4 Ways You Could Be Sabotaging Your League
Since Magic League debuted with Kaladesh, we've learned a lot about what works for the format and what doesn't, what resonates with the intended audience and what falls flat, why some stores succeed and why some have trouble getting it off the ground.
If you find yourself in that second category, ask yourself these four questions:
Do you assume players already understand it?
It’s an easy assumption to make. You’ve been running Magic events for years. Your players have been attending them for just as long. Neither of you needs much instruction.
But some people do, so instruction is always necessary—simple as it is, League is still a newish program aimed at newish players. Getting players acclimated to the format—especially players just getting acclimated to Magic in general—means pitching it in the clearest possible terms.
Use this graphic as a quick League explainer
Just save the image to your computer and use as needed, online or in your store.
Do you split the casual audience?
As Michael Bahr has reminded us, the best way to get keep events firing consistently is to design your entire weekly schedule knowing which player types you want to attract, making sure you're serving as many players as possible, and taking precautions to make sure your business can benefit from all of that.
A good place to start: don’t target the same audience twice in one day.
League is meant for casual play, and a competing event aimed at the same audience could end up cannibalizing those players and sabotaging your League. Don't schedule any. Make your League meetup the casual audience's best and most obvious choice.
Do you target competitive players?
And how do you make that clear—that League is for casual play?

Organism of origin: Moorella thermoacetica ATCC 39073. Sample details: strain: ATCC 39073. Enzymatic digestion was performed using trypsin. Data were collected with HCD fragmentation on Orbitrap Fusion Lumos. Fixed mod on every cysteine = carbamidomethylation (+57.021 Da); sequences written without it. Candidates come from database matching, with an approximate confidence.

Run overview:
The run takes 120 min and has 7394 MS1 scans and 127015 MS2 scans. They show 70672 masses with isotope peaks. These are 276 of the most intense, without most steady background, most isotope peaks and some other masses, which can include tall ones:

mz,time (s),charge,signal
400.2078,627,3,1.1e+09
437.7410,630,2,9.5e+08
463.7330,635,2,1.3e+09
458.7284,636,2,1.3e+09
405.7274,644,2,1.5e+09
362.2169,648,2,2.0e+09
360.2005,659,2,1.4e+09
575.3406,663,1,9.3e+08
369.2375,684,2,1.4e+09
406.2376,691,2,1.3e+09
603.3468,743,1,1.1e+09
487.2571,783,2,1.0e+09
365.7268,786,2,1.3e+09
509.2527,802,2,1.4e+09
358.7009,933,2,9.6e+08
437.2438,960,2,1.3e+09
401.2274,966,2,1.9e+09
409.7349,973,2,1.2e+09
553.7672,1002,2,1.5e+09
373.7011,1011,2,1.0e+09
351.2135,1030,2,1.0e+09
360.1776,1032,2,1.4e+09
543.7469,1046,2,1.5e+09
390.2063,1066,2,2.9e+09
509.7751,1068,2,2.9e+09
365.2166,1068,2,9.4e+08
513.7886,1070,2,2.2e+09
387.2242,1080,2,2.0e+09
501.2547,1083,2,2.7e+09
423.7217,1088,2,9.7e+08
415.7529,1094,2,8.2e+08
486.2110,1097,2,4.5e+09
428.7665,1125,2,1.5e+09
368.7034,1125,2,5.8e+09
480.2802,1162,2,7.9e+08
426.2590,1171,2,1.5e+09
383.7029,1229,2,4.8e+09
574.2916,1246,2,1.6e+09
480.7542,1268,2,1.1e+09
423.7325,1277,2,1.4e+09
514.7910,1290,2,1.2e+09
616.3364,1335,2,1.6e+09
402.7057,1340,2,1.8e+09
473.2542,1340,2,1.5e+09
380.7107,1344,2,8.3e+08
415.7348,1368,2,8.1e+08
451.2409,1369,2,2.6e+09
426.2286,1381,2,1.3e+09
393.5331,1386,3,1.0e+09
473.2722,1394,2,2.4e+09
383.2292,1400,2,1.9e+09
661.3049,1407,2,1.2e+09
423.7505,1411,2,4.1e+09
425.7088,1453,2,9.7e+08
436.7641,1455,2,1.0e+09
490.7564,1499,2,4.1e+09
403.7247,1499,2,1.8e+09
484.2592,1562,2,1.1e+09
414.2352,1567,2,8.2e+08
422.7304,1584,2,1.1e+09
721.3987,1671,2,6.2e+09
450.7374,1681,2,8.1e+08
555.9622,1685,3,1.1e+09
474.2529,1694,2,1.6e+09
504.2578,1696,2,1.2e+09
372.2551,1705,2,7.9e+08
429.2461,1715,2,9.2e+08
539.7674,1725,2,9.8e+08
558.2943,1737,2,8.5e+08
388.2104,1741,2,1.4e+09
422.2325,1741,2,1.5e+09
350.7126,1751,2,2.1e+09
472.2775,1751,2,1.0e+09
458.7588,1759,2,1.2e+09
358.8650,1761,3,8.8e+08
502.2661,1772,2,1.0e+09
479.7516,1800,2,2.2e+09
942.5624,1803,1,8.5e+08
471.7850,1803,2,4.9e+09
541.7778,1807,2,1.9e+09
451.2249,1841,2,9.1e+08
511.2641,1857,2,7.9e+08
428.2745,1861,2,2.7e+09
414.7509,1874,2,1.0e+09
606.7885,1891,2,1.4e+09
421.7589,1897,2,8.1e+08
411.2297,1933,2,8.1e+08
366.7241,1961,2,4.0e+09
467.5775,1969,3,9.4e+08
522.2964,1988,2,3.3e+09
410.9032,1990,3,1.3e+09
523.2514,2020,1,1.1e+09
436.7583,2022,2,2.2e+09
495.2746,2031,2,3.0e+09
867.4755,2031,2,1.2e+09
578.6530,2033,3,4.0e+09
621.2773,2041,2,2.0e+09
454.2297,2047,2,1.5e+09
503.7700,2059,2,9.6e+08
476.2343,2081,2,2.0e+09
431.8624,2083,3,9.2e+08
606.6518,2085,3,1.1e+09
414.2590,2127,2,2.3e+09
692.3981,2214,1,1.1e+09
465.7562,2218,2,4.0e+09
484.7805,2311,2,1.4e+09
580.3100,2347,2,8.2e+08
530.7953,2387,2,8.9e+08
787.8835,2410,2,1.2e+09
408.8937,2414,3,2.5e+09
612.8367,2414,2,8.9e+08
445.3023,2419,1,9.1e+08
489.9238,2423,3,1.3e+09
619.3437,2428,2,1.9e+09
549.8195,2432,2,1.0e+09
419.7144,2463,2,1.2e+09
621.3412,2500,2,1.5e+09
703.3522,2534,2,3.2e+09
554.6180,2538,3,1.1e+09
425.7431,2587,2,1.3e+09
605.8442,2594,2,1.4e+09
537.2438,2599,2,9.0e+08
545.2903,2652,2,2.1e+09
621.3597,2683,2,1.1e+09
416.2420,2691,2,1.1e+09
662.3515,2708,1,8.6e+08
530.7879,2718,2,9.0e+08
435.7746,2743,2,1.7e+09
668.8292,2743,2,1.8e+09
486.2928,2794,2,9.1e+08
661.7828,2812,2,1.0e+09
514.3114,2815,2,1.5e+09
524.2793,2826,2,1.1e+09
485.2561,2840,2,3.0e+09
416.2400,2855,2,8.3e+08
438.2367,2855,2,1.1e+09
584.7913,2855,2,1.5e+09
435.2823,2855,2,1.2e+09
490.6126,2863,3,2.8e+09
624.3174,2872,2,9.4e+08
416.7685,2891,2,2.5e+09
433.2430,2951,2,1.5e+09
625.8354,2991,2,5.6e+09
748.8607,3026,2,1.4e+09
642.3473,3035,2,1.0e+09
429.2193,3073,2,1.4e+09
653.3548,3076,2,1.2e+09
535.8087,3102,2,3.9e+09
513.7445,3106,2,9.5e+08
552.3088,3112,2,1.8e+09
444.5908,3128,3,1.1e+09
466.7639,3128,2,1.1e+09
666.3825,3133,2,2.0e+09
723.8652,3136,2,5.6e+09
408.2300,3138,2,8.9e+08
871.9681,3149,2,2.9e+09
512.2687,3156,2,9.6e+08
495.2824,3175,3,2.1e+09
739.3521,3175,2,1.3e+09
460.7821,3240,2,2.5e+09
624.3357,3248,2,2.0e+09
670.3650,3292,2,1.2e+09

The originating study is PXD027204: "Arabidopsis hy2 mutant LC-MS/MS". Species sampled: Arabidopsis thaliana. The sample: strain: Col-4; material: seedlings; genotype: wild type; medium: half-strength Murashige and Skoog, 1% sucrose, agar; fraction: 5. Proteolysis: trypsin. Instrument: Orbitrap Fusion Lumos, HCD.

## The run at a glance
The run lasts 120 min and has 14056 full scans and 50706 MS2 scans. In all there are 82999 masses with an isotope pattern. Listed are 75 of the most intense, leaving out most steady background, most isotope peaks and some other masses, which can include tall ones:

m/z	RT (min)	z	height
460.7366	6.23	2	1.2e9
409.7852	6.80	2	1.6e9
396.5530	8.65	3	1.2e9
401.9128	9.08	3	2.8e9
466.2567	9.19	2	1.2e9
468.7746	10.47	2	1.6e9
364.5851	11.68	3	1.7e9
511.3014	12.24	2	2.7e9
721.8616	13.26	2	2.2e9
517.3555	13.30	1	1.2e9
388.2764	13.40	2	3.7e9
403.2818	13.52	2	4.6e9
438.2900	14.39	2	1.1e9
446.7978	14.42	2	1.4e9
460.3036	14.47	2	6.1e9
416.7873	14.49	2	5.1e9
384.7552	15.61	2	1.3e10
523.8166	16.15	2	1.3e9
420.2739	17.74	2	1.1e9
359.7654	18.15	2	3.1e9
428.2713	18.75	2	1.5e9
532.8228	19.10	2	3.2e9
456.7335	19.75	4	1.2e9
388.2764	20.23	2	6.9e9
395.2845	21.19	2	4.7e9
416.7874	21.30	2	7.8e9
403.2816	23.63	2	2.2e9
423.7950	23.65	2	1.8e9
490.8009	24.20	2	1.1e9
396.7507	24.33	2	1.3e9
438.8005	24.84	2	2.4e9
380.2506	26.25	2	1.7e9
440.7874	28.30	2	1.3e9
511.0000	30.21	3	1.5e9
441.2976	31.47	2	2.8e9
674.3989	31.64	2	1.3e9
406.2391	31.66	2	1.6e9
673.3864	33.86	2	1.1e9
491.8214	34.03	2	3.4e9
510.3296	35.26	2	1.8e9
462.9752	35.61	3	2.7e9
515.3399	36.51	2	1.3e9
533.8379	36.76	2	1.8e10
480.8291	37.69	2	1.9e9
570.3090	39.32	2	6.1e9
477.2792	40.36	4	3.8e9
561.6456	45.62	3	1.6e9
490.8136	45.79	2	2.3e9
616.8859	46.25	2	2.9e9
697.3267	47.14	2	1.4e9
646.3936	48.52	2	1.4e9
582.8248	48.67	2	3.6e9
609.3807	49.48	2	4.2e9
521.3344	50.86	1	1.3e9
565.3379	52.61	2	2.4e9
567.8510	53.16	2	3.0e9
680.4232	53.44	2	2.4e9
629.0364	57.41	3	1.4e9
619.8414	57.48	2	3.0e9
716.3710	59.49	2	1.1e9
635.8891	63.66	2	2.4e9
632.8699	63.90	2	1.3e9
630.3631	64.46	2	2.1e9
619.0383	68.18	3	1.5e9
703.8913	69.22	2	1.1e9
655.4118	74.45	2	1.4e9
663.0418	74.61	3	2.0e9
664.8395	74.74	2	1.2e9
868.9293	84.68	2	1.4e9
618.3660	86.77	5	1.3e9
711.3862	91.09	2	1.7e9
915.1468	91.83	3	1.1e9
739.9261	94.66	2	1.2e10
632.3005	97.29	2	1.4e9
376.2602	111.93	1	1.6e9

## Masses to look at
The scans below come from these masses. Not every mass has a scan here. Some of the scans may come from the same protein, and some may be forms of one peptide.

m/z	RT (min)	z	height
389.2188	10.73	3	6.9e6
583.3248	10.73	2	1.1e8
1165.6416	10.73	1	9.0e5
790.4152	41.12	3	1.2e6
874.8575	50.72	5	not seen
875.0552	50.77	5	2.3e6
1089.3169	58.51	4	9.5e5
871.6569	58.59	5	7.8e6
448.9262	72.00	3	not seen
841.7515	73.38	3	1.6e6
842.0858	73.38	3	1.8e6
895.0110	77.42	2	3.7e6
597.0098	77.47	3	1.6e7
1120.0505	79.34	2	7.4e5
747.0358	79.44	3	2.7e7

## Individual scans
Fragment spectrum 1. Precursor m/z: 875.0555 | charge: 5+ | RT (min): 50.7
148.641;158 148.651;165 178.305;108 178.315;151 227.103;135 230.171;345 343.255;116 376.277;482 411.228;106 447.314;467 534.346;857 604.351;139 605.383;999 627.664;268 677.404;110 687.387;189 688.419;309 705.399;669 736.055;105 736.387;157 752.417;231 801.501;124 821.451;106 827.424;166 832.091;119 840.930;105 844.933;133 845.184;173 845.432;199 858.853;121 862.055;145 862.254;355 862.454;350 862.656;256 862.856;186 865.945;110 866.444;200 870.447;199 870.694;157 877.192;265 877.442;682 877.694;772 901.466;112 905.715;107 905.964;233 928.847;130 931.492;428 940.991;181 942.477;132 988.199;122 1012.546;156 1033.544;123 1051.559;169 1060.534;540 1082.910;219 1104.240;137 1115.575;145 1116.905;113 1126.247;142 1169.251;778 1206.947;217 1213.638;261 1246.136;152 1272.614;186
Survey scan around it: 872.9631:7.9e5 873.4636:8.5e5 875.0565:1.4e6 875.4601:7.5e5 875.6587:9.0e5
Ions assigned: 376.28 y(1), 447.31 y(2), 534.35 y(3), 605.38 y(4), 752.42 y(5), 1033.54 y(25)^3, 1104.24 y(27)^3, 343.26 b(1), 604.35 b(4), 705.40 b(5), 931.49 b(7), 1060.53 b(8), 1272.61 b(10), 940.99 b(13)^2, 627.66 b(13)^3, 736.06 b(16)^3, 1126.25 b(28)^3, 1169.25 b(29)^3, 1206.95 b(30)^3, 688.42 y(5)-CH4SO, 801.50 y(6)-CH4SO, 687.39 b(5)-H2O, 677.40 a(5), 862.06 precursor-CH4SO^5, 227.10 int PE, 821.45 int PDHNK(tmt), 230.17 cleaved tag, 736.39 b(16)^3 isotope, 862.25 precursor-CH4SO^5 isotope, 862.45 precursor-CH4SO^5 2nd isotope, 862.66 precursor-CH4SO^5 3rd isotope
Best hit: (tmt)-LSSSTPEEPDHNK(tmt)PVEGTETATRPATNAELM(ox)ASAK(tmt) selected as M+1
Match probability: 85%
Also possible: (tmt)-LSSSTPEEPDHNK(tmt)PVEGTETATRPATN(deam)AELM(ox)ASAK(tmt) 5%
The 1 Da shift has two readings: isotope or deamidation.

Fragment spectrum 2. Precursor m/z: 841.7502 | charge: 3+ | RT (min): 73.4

Your prize pool has a lot to do with it. Generally, a large one will create a competitive vibe, a modest one will create more of a social experience. Both have their time and place, but it's the latter you want for Magic League. Too much competition and you risk scaring off the intended audience.
Reward matches played, not matches won. Whatever rewards you choose to offer beyond the promo card, we recommend using them to encourage more matches, more play, more visits to the store.
Do you make it seem like a big commitment?
Given the four-week time span, some players get the impression that joining League means surrendering a good chunk of time—a weekly obligation. It's the opposite.
Flexibility is part of Magic League's appeal. The time commitment is whatever players choose. Structure your League, from entry fee to payout, in a way that makes that clear. Players shouldn't feel any more obligation picking up League packs than they would feel picking up three packs on any other day.
Use these invitations for a quick and painless way to register. Fill out the left side with your event information. Players keep the informational half and turn the other half in to preregister.
League starts on July 16, and players can join in any time between now and when it ends. Give your League its best chance of success by pitching it in the clearest possible terms, clearing your meetup event of any competing casual options, and focusing on social, low-pressure play.